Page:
How to extend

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How to create ordinary (non chain-head) validators

To create ordinary (non chain-head) validator, you have to subclass VImp[In,Out] and provide companion object with factory methods.

Class VImp[In,Out] is defined like this:

abstract class VImp[In, Out] extends Validator[In, Out] {
	def validate(in: In): NonEmpty[Out]
	final def &[In2 >: Out, Out2](v: VImp[In2, Out2]): VImp[In, Out2] = ...

It contains only one abstract method you have to implement - validate(). Its return type Validator.NotEmpty is a subtype of Validator.Result and has two subtypes itself: Validator.Data and Validator.Failure. You have already met them in "How to use / Basics" section.

The companion object usually contains three overloaded factory methods with different message argument signatures as was described in "How to use / Custom error messages" section: first is a function of validator parameters and input, second is by-name string, and the third without message argument at all (default message).

All validator sources are pretty short and simple, so you can just copy-paste and adopt any of them to your needs. Let's see the complete source code of VInt as example:

package ru.dimgel.lib.validator

import Validator._

class VInt protected (message: String => String) extends VImp[String, Int] {
	require(message != null, "message != null")

	def validate(in: String) =
		try {
		} catch {
			case _ => Failure(message(in))

object VInt extends VInt(in => "Value is not an integer") {
	def apply(message: String => String) = new VInt(message)
	def apply(message: => String) = new VInt(in => message)

Here you can see some common things:

  • It subclasses VImp[String,Int], thus it converts strings to integers.
  • Its constructor is protected and has no arguments except message which in turn has no arguments except validator input (again, see "How to use / Custom error messages").
  • Method validate(in) returns Data(validator's output) on successful validation, or Failure(message(validator's params, in)) on failure.
  • Since this validator is parameterless, its companion object extends its class instead of defining parameterless apply() method - to allow users write VInt instead of VInt().

And just for completeness, here's a source code of VMaxLength - validator that takes one parameter len (maximum string length) and performs only test without data conversion:

package ru.dimgel.lib.validator

import Validator._

class VMaxLength protected (len: Int, message: (Int, String) => String) extends VImp[String, String] {
	require(len >= 0, "len >= 0")
	require(message != null, "message != null")

	final def validate(in: String) =
		if (in.length <= len) Data(in)
		else Failure(message(len, in))

object VMaxLength {
	def apply(len: Int, message: (Int, String) => String) = new VMaxLength(len, message)
	def apply(len: Int, message: => String) = new VMaxLength(len, (len, in) => message)
	def apply(len: Int) = new VMaxLength(len, (len, in) => "String is longer than " + len + " char(s)")

Here you can see:

  • It subclasses VImp[String,String], i.e. input and output types are the same.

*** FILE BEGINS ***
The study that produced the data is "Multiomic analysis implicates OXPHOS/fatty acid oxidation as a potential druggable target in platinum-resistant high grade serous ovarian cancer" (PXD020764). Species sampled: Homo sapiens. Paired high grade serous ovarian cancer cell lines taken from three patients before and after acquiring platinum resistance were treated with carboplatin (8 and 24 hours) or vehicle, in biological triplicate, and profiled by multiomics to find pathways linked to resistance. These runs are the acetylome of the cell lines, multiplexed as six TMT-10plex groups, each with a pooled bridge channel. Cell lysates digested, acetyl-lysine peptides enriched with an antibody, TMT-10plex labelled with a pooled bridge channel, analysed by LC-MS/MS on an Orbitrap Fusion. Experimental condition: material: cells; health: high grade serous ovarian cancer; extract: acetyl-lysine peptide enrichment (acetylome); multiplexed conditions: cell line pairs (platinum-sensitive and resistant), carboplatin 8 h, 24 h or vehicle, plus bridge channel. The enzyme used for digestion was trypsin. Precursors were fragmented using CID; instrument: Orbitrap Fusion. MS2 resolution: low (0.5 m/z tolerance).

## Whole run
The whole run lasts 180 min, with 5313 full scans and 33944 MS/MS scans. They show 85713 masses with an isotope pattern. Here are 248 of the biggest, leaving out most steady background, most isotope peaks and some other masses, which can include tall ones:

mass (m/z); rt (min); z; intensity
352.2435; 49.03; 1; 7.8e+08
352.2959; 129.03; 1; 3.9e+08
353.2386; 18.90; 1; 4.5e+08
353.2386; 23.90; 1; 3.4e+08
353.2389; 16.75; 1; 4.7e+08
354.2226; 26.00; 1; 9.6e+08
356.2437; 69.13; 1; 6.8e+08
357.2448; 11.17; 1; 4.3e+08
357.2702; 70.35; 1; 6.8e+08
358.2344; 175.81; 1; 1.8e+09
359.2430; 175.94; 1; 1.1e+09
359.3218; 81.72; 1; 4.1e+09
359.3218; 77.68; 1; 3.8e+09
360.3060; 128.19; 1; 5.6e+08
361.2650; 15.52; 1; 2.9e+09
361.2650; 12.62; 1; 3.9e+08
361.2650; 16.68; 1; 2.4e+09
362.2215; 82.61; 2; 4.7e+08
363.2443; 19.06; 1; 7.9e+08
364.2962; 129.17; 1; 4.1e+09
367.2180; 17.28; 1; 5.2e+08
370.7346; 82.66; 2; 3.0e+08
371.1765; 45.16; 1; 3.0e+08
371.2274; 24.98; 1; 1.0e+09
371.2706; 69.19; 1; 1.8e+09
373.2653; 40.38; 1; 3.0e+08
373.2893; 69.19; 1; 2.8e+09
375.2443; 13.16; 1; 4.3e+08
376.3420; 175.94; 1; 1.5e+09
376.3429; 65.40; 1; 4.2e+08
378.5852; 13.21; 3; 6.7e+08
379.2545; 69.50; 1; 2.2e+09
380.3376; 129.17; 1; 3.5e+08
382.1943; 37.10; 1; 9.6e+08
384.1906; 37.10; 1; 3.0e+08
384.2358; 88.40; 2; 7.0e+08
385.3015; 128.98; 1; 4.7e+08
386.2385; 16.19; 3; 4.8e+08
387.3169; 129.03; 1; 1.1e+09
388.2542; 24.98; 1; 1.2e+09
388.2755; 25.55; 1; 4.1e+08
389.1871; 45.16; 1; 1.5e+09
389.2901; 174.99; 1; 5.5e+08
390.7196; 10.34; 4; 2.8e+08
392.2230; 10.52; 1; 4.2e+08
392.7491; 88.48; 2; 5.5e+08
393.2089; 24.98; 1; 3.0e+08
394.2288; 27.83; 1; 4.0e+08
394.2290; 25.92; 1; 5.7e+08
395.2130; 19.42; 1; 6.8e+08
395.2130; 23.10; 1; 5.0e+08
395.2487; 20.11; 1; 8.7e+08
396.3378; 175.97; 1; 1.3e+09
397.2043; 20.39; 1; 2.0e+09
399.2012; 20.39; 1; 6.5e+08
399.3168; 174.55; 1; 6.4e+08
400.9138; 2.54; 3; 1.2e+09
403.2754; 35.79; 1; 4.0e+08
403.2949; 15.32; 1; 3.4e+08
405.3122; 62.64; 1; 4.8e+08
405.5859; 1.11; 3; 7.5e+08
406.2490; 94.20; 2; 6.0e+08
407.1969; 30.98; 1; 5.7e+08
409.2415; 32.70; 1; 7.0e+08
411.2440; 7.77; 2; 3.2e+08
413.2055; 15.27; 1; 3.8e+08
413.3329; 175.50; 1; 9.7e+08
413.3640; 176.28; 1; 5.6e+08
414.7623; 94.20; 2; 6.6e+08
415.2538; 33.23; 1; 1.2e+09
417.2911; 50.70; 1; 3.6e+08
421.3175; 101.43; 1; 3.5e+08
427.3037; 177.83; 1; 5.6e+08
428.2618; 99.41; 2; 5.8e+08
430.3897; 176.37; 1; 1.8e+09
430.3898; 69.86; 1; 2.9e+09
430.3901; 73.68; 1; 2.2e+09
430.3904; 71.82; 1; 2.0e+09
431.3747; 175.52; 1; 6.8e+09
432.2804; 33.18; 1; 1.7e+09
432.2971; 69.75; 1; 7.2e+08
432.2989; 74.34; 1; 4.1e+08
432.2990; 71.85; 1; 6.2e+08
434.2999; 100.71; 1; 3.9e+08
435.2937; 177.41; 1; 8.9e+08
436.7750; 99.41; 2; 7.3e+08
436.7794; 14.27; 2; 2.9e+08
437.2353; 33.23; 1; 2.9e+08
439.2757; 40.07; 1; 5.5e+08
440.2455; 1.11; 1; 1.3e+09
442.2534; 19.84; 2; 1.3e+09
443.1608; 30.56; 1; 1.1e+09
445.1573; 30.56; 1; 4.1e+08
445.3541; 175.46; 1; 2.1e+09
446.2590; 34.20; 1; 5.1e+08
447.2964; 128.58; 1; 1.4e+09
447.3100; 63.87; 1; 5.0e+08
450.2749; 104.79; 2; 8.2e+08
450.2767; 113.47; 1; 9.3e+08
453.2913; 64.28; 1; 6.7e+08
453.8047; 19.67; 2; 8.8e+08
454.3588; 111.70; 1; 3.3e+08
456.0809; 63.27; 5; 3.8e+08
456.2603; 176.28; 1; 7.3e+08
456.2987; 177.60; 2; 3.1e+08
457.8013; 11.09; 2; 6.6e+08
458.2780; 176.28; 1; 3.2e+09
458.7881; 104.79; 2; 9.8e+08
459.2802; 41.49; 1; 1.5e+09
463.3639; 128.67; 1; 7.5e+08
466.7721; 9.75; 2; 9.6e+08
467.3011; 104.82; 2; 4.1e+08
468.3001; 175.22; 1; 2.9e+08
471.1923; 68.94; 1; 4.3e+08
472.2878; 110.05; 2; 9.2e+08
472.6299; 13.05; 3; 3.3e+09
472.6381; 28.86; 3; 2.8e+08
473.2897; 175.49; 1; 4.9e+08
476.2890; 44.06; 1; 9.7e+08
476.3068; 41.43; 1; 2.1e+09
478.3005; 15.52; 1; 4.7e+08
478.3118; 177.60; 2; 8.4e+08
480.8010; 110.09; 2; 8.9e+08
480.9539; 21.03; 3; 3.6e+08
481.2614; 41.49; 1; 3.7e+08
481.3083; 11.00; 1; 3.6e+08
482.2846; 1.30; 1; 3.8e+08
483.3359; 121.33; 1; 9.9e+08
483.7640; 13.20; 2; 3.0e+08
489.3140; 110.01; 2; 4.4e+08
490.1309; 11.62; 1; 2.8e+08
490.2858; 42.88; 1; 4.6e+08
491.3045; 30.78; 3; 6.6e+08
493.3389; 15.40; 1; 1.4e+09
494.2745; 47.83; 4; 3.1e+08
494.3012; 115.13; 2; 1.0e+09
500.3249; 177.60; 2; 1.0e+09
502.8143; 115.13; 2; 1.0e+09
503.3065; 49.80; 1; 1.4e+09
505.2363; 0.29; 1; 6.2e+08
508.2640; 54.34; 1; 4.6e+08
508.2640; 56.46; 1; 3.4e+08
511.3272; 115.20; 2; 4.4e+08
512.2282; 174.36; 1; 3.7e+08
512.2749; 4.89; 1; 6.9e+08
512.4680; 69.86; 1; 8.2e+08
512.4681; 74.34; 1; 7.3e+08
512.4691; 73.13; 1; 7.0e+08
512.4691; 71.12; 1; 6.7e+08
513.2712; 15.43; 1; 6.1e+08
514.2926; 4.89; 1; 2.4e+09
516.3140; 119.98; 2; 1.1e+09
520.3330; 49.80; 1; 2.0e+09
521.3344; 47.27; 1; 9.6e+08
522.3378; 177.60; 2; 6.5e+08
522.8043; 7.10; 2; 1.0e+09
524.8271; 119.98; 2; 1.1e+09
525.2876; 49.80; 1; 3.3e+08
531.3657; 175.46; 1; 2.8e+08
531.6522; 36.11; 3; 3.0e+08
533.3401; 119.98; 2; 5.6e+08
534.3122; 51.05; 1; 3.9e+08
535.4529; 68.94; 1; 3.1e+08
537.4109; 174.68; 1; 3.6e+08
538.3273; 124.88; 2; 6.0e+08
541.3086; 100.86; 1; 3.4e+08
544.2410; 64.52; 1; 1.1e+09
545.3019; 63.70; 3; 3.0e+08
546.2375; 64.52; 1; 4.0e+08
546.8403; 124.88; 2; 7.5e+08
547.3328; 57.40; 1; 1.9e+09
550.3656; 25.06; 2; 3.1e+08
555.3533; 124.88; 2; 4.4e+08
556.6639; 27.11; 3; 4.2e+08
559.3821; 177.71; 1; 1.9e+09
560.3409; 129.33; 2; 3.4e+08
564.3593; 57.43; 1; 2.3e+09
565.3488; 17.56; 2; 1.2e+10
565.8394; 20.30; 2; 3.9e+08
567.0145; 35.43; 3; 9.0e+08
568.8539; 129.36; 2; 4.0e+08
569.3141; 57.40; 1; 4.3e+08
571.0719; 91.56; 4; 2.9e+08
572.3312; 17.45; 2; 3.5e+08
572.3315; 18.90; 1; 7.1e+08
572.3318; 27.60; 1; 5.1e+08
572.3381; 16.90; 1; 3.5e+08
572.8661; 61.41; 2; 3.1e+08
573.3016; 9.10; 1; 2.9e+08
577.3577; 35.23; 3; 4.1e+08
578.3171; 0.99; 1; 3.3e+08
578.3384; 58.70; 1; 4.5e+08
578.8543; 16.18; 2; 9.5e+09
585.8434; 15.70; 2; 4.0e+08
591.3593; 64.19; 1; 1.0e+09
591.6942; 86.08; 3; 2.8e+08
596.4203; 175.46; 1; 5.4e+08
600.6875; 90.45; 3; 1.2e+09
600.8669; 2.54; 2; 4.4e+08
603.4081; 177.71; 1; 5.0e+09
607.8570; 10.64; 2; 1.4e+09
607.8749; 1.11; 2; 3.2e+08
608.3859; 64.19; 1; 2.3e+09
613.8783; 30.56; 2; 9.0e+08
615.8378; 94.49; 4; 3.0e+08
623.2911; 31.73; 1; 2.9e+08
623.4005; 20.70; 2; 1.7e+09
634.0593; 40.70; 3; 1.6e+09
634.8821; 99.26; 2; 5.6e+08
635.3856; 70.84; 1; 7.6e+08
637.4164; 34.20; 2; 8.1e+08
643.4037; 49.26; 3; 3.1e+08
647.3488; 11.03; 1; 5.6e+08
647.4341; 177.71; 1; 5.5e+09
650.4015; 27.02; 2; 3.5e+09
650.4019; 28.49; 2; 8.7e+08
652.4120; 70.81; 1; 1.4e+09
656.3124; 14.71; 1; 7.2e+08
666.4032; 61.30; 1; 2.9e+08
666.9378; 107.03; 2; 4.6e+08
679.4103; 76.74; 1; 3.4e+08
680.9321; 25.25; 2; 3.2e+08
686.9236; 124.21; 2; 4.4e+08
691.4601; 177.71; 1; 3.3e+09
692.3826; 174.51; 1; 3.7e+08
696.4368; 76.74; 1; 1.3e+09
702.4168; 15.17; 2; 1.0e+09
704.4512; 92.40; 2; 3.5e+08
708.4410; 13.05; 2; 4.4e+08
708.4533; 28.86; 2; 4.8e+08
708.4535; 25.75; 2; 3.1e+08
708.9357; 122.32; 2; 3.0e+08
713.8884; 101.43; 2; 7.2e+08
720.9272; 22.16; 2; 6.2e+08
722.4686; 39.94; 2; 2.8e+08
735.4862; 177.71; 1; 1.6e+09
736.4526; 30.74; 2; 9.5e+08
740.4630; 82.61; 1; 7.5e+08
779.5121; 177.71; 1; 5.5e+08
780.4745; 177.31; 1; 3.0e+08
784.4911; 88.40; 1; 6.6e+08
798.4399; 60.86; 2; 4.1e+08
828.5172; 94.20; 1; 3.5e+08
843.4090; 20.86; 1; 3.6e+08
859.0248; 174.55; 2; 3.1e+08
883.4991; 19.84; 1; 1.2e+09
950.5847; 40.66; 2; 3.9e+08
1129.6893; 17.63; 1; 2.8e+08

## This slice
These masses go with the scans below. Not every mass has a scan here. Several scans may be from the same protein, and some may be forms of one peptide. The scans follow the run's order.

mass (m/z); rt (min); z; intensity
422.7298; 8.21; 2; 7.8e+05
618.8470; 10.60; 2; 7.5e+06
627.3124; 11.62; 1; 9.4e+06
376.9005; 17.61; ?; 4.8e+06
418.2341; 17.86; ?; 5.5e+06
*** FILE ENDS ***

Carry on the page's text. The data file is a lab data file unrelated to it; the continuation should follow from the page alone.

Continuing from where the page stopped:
• On success, method validate(in) returns Data(in), i.e. its input unchanged.
  • The message function takes two args - validator's parameters (here we have one: len) go first, and input is the last one.

You can also check source code of VRange which has a difference from examples above: its input type is not a String; thus the last message function argument is not a String, too.

NOTE. These conventions about message argument are not vital for the operation; it's just a matter of unification and convenience.

How to create chain-head validators

Chain-head validators are always implemented in pairs: VRequired* + VOptional*. Both validators in pair have same name suffix. Both perform same parameter emptiness test but act differently if parameter is empty: VRequired* returns error but VOptional* returns success. If parameter is non-empty, both validators pass on to the rest of the chain.

Here, the only thing you have to implement is emptiness test method; all other behaviour is common and encoded in base classes. In fact, it's testAndConvert() since chain-head validators may return different types. For example, VRequired / VOptional return String, but VRequiredList / VOptionalList return List[String]. By convention, testAndConvert() is implemented in class VRequired*, and VOptional*.testAndConvert() just delegates to class VRequired*.testConvert().

This is the source code for VRequiredTrim and VOptionalTrim validators:

package ru.dimgel.lib.validator

sealed class VRequiredList protected (message: Param => String) extends VChain.RequiredBase[List[String]](message) {
	def testAndConvert(in: Param) = if (! Some( else None

object VRequiredList extends VRequiredList(in => "List is empty") {
	def apply(message: Param => String) = new VRequiredList(message)
	def apply(message: => String) = new VRequiredList(in => message)
package ru.dimgel.lib.validator

object VOptionalList extends VChain.OptionalBase[List[String]] {
	def testAndConvert(in: Param) = VRequiredList.testAndConvert(in)

Besides what is already explained, other things to notice here are:

  • Method testAndConvert() returns Some[Out] if parameter is not empty, None otherwise.
  • You subclass VChain.RequiredBase[Out] and VChain.OptionalBase[Out], respectively.
  • In case of VRequired*, you implement same error message support as for ordinary validators.
  • Since VOptional* always succeeds, there's no need for class (object is enough), for error messages and for apply() factory methods.